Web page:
As tornado season ramps up, more people are turning to private home shelters to survive


(NEW YORK) — When a powerful EF-4 tornado ripped through Greenfield, Iowa, last week TJ Oder, the chief of the town’s volunteer fire department, said his house took a direct hit. Still, his family was saved by a private tornado shelter he had installed when he built his residence in 2014.

Oder said that when the twister struck, he was helping to prepare a triage center to treat injured neighbors and get them to hospitals while his family members were hunkered down in his personal shelter.

“My grandmother, my girlfriend and her son, and all my animals were in it, and they all survived when it directly hit my house,” Oder told ABC News.

At least four people were killed and 35 were injured in the Greenfield twister, but throughout the area, many lives were saved due to people being close to a public shelter as the twister bore down or having one like Oder just steps away in their own home, officials said.

“A lot of people I’ve talked to since this happened said that they were going to rebuild and are thinking about putting one in,” Oder said.

Craig Ceecee, a meteorologist in Mississippi, said he created the website, which maps out every public tornado shelter available in the nation, while he was a doctoral student at Mississippi State University. He said his dissertation was focused on the availability of public tornado shelters, how much they’re used and how they are publicized.

“First, we need to be knowledgeable that they exist, which is basically where the map came from,” Ceecee told ABC News. “It’s something I feel is important in a lot of areas because many people live in mobile homes, or they don’t have basements, or their buildings are a lot weaker than people realize.”

Ceecee said his research found that most people didn’t know the location of their closest public tornado shelter when a twister hit and were forced to use an interior room or bathroom of their residences to ride out the storm.

Over the past four decades, advances in radar technology and storm modeling have improved tornado warning lead times dramatically, according to the National Oceanic and Atmospheric Administration. In the 1970s and 1980s, the average tornado lead time to get to a shelter following a tornado warning was three minutes.

“Now the average lead time for a tornado warning is 13 minutes,” Ceecee said. “That’s still not a lot of time.”

Ceecee said some tornado-prone areas in rural counties don’t have public tornado shelters or are miles away from people’s houses, making it too dangerous to attempt to get to during a rapidly approaching funnel cloud.

“You’ve got to make sure you get there in advance, and it’s open because you don’t want to be driving when there’s a tornado coming your way. A car is extremely dangerous to be in,” Ceecee said. “You’re better off in the interior room of a home as opposed to a car.”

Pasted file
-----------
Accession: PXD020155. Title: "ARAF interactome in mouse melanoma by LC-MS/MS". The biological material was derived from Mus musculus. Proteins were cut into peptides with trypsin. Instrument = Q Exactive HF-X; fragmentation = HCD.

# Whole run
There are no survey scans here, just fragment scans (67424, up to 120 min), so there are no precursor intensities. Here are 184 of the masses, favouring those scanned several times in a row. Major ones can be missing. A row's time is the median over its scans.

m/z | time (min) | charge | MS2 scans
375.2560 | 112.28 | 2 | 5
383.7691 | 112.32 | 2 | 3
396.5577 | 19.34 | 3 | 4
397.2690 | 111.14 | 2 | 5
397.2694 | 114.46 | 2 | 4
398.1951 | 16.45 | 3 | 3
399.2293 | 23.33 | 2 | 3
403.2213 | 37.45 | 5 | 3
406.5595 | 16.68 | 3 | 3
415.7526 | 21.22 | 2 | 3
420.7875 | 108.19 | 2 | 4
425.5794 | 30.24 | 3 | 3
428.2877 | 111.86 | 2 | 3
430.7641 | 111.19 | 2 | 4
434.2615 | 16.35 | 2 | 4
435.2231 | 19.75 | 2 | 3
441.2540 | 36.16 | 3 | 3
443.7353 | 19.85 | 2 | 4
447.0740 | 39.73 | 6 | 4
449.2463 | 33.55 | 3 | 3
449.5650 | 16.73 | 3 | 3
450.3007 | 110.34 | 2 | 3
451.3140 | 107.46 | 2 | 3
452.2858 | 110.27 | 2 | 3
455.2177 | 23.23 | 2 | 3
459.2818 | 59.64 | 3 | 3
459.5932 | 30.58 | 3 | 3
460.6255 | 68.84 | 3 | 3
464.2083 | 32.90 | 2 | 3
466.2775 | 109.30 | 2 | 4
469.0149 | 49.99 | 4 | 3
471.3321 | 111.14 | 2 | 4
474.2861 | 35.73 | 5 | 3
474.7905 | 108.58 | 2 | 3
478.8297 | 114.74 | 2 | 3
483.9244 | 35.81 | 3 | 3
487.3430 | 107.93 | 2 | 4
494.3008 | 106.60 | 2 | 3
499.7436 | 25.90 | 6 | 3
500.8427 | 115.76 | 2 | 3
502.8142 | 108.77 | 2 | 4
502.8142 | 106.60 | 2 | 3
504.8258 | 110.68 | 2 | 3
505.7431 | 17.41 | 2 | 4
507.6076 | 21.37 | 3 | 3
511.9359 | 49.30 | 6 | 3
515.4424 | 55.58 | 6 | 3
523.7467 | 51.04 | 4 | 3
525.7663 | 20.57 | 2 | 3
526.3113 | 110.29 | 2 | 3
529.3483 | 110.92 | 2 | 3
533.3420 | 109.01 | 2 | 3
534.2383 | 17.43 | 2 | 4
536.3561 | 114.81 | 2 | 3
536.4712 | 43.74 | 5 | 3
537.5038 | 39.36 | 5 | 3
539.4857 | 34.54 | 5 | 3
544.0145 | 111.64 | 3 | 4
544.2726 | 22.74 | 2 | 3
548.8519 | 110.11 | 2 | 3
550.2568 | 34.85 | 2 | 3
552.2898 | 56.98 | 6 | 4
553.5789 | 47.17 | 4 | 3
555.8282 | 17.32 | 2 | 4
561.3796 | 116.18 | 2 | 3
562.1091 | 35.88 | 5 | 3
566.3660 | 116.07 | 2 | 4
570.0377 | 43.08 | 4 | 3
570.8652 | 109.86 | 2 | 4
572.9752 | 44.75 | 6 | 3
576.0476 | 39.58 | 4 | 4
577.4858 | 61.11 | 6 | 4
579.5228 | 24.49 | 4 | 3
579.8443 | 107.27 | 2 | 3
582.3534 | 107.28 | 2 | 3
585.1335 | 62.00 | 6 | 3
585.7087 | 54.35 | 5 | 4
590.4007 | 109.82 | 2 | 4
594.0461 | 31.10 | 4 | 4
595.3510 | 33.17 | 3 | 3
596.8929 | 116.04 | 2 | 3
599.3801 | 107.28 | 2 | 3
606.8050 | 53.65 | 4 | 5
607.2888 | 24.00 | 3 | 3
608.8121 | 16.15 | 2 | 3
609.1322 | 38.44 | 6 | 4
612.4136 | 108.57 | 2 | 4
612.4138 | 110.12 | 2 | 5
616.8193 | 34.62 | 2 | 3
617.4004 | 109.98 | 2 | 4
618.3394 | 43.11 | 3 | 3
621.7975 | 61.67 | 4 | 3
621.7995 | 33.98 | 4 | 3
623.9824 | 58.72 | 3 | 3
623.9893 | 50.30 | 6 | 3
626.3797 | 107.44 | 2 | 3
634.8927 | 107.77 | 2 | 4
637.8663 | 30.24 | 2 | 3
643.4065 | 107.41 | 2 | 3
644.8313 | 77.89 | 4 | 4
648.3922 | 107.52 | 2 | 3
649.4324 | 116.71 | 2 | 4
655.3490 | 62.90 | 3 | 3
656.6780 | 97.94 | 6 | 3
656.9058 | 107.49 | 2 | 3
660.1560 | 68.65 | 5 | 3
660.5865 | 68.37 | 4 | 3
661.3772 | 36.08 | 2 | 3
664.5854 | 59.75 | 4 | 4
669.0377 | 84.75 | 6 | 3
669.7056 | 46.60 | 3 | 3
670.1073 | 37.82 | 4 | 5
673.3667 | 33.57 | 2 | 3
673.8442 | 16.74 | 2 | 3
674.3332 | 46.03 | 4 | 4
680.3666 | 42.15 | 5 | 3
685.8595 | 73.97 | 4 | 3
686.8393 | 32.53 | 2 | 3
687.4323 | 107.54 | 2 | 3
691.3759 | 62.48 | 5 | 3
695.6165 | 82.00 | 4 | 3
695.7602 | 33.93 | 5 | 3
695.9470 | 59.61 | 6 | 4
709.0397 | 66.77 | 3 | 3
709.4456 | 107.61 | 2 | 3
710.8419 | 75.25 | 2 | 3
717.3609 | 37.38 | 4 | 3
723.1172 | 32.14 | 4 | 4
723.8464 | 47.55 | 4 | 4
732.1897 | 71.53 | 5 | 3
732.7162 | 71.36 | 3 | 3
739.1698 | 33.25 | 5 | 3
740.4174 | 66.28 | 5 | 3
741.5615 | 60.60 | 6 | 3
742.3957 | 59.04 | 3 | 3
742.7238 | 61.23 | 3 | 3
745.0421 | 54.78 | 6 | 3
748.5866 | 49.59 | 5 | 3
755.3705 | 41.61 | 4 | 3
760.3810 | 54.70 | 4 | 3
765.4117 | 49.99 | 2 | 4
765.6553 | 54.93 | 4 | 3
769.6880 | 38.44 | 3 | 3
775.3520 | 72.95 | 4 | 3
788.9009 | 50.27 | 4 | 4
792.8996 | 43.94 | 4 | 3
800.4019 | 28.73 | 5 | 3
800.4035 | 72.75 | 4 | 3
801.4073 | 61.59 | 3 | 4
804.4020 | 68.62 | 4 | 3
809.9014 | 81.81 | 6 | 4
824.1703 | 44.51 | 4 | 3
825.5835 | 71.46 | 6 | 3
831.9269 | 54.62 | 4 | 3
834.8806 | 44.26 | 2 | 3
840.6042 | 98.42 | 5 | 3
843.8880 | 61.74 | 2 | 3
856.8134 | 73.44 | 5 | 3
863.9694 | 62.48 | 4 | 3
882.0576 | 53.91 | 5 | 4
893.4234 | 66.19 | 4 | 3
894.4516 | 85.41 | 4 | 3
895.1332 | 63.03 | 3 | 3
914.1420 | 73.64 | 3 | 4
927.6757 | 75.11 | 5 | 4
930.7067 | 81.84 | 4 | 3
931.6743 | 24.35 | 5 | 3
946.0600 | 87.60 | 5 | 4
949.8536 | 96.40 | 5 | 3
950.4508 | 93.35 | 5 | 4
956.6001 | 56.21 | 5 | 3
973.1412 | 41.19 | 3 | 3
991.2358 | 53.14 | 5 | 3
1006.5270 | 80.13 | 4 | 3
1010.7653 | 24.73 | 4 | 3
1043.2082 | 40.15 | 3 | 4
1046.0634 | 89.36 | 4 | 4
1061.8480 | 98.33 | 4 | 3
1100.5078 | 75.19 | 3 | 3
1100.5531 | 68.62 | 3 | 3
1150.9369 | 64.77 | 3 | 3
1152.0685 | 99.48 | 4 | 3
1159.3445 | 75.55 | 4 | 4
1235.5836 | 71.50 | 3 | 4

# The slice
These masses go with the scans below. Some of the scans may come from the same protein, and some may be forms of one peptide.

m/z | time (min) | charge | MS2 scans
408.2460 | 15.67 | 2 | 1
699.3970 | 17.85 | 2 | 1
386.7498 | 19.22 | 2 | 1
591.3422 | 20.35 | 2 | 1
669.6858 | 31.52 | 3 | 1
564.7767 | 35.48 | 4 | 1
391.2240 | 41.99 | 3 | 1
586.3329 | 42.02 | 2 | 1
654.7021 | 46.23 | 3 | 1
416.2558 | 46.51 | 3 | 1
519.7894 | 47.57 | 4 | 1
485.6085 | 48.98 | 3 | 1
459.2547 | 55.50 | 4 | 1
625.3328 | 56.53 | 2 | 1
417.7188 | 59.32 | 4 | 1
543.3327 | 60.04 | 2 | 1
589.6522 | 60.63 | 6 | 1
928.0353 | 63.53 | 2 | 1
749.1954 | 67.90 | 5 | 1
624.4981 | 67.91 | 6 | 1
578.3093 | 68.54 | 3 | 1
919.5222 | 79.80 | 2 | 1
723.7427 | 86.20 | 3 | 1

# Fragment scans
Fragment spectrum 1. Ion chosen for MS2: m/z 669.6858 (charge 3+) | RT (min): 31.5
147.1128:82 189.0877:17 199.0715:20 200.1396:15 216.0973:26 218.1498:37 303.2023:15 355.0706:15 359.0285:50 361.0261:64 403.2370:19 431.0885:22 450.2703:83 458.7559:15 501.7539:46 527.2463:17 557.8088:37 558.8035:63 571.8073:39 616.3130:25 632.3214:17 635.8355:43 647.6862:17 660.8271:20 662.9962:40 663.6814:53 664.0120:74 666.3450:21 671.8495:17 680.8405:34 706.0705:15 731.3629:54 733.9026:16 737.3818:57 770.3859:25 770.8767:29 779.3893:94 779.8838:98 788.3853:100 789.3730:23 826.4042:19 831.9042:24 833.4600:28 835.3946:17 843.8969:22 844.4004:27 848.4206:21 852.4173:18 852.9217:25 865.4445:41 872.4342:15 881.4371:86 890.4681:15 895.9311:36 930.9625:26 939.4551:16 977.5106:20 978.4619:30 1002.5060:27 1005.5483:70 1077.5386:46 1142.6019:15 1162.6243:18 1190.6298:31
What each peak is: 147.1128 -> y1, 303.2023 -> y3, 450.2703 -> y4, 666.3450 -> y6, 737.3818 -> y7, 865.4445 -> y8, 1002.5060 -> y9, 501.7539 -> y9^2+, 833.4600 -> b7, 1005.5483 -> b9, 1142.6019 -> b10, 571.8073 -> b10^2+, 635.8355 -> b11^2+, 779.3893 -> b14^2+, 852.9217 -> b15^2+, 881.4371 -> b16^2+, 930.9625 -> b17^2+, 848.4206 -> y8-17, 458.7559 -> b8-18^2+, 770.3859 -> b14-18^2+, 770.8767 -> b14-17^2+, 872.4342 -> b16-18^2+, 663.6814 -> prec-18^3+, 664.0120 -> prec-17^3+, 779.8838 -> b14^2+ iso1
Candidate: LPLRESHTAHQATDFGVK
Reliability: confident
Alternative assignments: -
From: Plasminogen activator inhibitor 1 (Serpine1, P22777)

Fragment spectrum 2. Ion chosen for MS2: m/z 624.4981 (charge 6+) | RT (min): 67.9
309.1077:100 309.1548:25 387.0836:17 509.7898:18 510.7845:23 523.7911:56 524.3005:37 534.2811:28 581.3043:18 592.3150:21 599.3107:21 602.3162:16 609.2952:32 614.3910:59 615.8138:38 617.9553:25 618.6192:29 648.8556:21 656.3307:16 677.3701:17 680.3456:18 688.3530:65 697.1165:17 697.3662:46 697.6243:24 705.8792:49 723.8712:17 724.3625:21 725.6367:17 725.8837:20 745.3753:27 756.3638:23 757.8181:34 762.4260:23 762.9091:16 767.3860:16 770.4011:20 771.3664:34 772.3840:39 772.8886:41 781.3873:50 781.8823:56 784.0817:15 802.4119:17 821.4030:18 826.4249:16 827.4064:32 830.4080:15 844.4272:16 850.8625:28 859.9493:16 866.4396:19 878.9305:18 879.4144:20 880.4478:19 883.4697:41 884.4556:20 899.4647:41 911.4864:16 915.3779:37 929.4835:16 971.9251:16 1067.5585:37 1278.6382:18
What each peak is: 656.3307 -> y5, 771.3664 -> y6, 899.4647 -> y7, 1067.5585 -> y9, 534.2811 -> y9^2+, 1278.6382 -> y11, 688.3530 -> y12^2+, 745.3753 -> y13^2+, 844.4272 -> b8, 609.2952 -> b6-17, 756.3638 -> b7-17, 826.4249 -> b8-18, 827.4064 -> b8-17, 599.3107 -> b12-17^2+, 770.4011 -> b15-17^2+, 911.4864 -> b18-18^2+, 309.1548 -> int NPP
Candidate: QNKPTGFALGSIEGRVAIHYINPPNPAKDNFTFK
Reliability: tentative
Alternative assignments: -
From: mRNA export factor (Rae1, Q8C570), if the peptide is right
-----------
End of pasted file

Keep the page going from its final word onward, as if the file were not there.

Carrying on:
Steve Strum, a meteorologist who lives in Broken Arrow, Oklahoma, in the heart of what’s been dubbed “Tornado Alley,” said he had a private in-ground tornado shelter installed in his garage about five years ago after his town applied for and received a FEMA block grant to help residents pay for them.

Strum said his prefab shelter, which seats eight people, cost about $3,500 to $4,000, not including installation. He said he received about $2,500 from the FEMA to help defer costs.

“My family is just three of us: My wife, my son and then we have two 90-pound labs. So we can all fit in here,” said Strum, who fitted his shelter with battery-operated lights and a portable toilet and stocked it with water, food and other supplies to last more than a day.

But Strum said some smaller shelters cost as low as $2,000 and are available at some hardware stores.

“The biggest cost is actually the installation. The installation costs can be higher than the actual shelter in some cases,” Strum told ABC News.

Strum said that while he and his family have had some close calls, they’ve yet had to use their shelter in a tornado. Before installing the shelter, he said he and his family would put on bicycle helmets and get into an interior room of their home, cushioning themselves with pillows, pads and blankets.

“We mainly got it for those events where you would have a storm in the middle of the night, and you had to take shelter right away,” Strum said. “Having something that’s easily accessible is kind of why we have it. So we can quickly open the door, and in a matter of seconds be safe from those tornadoes that might hit like 3:00 in the morning and you’re sleeping.”

ABC News’ Jennifer Vilcarino contributed to this report.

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